Dynein is a minus-end-directed microtubule motor protein, which transports a variety of intracellular cargo by hydrolysing ATP to power its movement along microtubule tracks. Axonemal dyneins are found cilia and flagella, whereas cytoplasmic dynein is found in all animal cells.

Latest Research and Reviews

  • Research
    | Open Access

    Outer-arm dyneins (OADs) assemble in large arrays on the ciliary axoneme to drive rhythmic beating. Cryo-EM structures of microtubule-bound Tetrahymena thermophila OAD arrays reveal details of this complex assembly and suggest a model for its mechanism of coordinated action.

    • Qinhui Rao
    • , Long Han
    •  & Kai Zhang
  • Research
    | Open Access

    Aktary et al. identify novel roles for the dynein light chain Dynlt3 in melanosome transport, maturation, and transfer to keratinocytes. They also find that the Wnt/βcatenin signalling pathway controls Dynlt3 levels and thus also contributes to the regulation of melanocyte transport and skin pigmentation.

    • Zackie Aktary
    • , Alejandro Conde-Perez
    •  & Lionel Larue
  • Research
    | Open Access

    Axonemal dyneins are tethered to doublet microtubules inside cilia to drive ciliary beating but the mechanisms regulating their localization and function are poorly understood. Here authors report a cryo-EM reconstruction of a three-headed axonemal dynein natively bound to doublet microtubules isolated from cilia which provides a framework to understand the roles of individual subunits.

    • Travis Walton
    • , Hao Wu
    •  & Alan Brown
  • Research
    | Open Access

    Activating adaptors that link dynein to its general cofactor dynactin recruit specific cargoes and regulate dynein’s activity and processive motility in retrograde transport. Here, the authors present the crystal structures of two adaptor complexes with the dynein light intermediate chain-1 (LIC1) and show that activating adaptors can be grouped into three structural classes based on their different interactions with LIC1.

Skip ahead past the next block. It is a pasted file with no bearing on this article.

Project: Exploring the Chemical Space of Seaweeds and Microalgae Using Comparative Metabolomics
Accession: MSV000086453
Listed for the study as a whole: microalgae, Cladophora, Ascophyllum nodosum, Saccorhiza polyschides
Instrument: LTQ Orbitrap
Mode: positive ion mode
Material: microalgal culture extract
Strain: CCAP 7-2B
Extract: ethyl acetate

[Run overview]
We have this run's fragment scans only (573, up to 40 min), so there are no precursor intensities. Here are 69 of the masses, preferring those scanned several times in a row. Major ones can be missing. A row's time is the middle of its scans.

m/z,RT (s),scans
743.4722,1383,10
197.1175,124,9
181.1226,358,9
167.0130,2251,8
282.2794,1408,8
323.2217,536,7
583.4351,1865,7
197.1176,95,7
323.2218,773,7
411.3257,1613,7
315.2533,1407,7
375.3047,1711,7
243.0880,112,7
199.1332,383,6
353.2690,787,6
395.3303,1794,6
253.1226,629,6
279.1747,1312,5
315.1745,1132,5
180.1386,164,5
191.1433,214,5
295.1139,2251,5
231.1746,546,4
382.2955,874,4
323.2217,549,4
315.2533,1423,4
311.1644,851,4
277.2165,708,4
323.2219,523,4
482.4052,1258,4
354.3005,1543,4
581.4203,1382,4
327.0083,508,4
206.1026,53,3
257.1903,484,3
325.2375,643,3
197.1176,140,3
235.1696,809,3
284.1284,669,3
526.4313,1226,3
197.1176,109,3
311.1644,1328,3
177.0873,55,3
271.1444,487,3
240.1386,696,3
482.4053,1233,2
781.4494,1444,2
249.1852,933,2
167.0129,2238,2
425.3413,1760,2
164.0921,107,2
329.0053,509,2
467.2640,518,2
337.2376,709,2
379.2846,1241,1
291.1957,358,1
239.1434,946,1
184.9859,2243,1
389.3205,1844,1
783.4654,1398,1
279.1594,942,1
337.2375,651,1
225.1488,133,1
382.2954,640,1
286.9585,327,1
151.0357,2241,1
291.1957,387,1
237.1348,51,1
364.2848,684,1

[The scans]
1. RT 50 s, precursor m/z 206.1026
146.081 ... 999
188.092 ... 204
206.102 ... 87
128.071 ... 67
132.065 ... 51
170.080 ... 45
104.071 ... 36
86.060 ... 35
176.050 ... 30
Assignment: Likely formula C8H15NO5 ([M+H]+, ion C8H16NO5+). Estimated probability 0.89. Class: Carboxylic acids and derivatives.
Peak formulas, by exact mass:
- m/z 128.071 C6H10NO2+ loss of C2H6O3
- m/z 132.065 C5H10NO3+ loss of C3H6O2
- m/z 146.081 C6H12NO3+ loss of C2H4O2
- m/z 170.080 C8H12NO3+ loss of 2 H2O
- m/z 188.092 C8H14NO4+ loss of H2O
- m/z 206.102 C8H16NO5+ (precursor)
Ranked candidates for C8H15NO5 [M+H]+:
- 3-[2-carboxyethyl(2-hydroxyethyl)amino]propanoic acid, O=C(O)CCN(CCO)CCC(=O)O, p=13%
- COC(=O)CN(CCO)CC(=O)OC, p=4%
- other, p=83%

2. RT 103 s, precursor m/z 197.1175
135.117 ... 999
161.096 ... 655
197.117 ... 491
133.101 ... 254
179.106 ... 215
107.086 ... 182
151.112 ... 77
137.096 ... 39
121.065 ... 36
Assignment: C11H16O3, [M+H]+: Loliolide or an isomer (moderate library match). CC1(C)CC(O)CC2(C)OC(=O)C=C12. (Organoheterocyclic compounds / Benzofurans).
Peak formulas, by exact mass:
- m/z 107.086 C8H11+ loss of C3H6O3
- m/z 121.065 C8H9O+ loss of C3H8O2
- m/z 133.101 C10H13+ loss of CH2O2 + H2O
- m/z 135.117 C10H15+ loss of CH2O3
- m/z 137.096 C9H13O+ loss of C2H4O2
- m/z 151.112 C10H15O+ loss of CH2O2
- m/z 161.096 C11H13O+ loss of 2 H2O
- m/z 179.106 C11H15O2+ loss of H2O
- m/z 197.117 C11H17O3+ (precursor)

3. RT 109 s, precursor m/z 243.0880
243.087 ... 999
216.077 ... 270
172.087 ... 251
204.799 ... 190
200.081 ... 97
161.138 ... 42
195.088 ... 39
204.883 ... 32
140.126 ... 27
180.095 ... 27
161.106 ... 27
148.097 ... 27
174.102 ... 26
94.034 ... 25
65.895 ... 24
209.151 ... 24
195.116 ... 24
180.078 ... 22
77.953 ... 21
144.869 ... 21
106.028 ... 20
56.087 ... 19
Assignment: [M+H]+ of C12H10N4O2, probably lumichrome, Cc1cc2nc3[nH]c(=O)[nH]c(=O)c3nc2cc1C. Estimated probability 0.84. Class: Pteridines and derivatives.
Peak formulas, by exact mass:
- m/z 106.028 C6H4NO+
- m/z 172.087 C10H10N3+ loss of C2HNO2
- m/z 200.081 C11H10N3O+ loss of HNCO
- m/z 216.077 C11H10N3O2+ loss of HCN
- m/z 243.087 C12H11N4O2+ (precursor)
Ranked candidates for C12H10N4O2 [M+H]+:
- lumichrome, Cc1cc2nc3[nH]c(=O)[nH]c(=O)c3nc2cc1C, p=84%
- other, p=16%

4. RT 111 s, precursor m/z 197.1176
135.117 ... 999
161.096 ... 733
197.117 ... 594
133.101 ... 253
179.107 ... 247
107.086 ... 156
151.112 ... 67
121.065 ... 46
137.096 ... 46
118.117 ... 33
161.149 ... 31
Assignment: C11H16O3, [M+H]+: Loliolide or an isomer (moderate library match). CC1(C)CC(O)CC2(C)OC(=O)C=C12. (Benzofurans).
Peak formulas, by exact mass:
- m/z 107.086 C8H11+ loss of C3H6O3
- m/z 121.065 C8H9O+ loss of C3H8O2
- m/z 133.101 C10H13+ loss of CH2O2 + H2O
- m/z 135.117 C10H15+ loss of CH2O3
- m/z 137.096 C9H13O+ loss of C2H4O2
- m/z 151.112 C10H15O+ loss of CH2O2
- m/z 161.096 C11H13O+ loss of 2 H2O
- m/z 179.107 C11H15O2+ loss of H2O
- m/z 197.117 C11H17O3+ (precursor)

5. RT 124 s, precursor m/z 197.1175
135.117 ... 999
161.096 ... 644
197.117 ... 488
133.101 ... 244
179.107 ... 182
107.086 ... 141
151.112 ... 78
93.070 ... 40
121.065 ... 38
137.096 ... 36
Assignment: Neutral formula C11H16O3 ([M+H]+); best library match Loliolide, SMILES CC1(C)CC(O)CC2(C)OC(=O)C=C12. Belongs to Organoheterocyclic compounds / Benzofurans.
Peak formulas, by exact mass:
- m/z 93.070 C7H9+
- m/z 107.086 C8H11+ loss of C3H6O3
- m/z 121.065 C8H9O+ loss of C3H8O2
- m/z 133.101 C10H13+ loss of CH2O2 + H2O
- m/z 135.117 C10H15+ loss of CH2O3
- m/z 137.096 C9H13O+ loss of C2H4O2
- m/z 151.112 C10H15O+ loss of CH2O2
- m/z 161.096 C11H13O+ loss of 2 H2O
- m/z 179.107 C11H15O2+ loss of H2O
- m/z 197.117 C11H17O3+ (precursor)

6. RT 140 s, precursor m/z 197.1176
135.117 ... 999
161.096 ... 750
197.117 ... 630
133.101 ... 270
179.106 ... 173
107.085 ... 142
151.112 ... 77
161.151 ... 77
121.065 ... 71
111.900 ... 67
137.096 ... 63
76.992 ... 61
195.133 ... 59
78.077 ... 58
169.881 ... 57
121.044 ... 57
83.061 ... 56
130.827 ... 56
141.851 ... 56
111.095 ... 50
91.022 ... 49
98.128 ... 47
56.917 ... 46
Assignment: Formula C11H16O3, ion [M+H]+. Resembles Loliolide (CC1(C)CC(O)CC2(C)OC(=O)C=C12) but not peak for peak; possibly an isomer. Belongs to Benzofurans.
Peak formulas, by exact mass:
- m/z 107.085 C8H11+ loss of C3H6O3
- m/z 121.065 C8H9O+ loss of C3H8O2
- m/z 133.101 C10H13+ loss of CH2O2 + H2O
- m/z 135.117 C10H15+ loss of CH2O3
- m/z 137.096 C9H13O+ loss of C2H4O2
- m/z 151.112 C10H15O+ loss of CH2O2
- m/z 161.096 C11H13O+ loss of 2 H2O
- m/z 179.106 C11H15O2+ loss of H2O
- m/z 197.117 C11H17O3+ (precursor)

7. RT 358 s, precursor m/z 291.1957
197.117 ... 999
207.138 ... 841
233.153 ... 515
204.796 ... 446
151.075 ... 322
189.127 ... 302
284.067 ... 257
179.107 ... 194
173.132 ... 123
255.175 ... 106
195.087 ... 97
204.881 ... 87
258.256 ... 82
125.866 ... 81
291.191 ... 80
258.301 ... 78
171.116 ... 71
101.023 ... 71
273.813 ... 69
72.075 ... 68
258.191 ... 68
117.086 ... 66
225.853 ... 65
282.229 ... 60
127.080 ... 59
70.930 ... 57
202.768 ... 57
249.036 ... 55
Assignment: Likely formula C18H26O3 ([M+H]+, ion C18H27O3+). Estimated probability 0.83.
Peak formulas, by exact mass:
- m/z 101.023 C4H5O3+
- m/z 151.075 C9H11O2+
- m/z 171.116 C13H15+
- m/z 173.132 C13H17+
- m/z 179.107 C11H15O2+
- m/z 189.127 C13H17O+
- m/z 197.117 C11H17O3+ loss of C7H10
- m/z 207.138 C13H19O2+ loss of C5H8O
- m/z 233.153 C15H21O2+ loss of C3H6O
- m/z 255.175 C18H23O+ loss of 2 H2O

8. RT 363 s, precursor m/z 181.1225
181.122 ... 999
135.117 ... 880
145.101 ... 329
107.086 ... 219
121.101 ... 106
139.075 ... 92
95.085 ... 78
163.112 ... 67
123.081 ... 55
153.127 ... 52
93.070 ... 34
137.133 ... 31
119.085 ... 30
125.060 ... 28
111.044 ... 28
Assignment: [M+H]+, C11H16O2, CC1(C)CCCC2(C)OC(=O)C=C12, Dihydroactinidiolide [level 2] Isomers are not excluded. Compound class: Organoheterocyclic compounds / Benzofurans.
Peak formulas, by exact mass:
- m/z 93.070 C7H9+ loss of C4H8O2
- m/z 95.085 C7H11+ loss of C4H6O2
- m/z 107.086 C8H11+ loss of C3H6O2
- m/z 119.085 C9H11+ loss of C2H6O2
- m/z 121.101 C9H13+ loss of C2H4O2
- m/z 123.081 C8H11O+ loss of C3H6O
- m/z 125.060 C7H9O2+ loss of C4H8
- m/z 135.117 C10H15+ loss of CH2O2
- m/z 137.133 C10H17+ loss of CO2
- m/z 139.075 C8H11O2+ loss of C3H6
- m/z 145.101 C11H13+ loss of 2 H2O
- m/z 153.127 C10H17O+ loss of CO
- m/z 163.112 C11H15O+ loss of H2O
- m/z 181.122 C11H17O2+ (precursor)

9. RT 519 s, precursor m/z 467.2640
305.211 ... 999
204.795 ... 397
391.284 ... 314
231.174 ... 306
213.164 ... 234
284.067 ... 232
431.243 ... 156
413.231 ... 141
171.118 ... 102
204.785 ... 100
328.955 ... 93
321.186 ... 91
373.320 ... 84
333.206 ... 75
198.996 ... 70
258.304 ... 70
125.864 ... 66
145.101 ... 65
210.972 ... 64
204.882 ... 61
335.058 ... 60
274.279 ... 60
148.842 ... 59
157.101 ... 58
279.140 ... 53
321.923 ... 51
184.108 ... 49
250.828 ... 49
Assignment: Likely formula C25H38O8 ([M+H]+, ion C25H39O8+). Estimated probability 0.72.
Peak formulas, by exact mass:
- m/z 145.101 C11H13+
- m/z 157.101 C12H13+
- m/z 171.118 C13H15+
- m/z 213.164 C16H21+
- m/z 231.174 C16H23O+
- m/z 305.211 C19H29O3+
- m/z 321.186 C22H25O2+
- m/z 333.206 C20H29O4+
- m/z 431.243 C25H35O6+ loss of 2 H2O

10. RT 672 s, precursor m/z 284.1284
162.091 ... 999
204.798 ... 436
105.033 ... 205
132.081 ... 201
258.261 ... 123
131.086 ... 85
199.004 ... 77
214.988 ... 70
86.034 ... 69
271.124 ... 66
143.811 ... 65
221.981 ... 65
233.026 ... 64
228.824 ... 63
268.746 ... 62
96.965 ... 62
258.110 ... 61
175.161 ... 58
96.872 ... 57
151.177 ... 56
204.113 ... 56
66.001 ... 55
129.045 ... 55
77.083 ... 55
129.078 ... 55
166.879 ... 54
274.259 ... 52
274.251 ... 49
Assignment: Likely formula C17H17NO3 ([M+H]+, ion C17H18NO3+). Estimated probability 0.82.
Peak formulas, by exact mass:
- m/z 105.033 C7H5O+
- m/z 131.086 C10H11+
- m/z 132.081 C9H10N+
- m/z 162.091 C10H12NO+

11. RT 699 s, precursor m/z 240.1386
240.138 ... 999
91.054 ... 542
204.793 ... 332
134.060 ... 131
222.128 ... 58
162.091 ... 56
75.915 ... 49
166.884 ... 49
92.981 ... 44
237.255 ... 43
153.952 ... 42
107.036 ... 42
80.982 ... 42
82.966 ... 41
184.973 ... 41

• In-Gyun Lee
    • , Sydney E. Cason
    •  & Roberto Dominguez

News and Comment

  • News & Views |

    Active transport along microtubules by molecular motors is a crucial cellular process that is disrupted in human diseases. Single-molecule studies from three independent groups reveal a new molecular mechanism for how cells control the activity of the complex microtubule motor cytoplasmic dynein via the neurodevelopmental protein LIS1.

    • Richard J. McKenney
    Nature Cell Biology 22, 515-517
  • News & Views |

    Researchers have sought to understand the function and regulation of the motor protein dynein since its discovery more than 50 years ago1. Dynein-2 is one of the motors that move the intraflagellar transport (IFT) trains ― large protein complexes that are needed for the assembly and function of eukaryotic cilia and flagella. Toropova et al. report the single-particle cryo-EM structure of the human dynein-2 complex2, which unexpectedly reveals two different conformations of the motor subunit tails. One tail forms a zigzag that matches the periodicity of the IFT trains, which reinforces the auto-inhibition of dynein motor activity and the binding of multiple dynein-2 complexes along the train during anterograde transport.

    • Susan K. Dutcher
  • News & Views |

    Dynactin is an essential cofactor for the microtubule-based motor cytoplasmic dynein. Two recent papers report structures obtained by cryo-EM of dynactin, the dynein–dynactin complex and dynein–dynactin bound to its track, the microtubule.

    • Samara L Reck-Peterson
  • Research Highlights |

    Control of the activity of the microtubule motor cytoplasmic dynein 1 is essential for its function in intracellular transport. A recent paper by McKenney et al. published in Science shows that activation of processive dynein motility requires the formation of cargo adaptor-dynein-dynactin complexes.

    • Mark P Dodding
    Cell Research 24, 1385-1386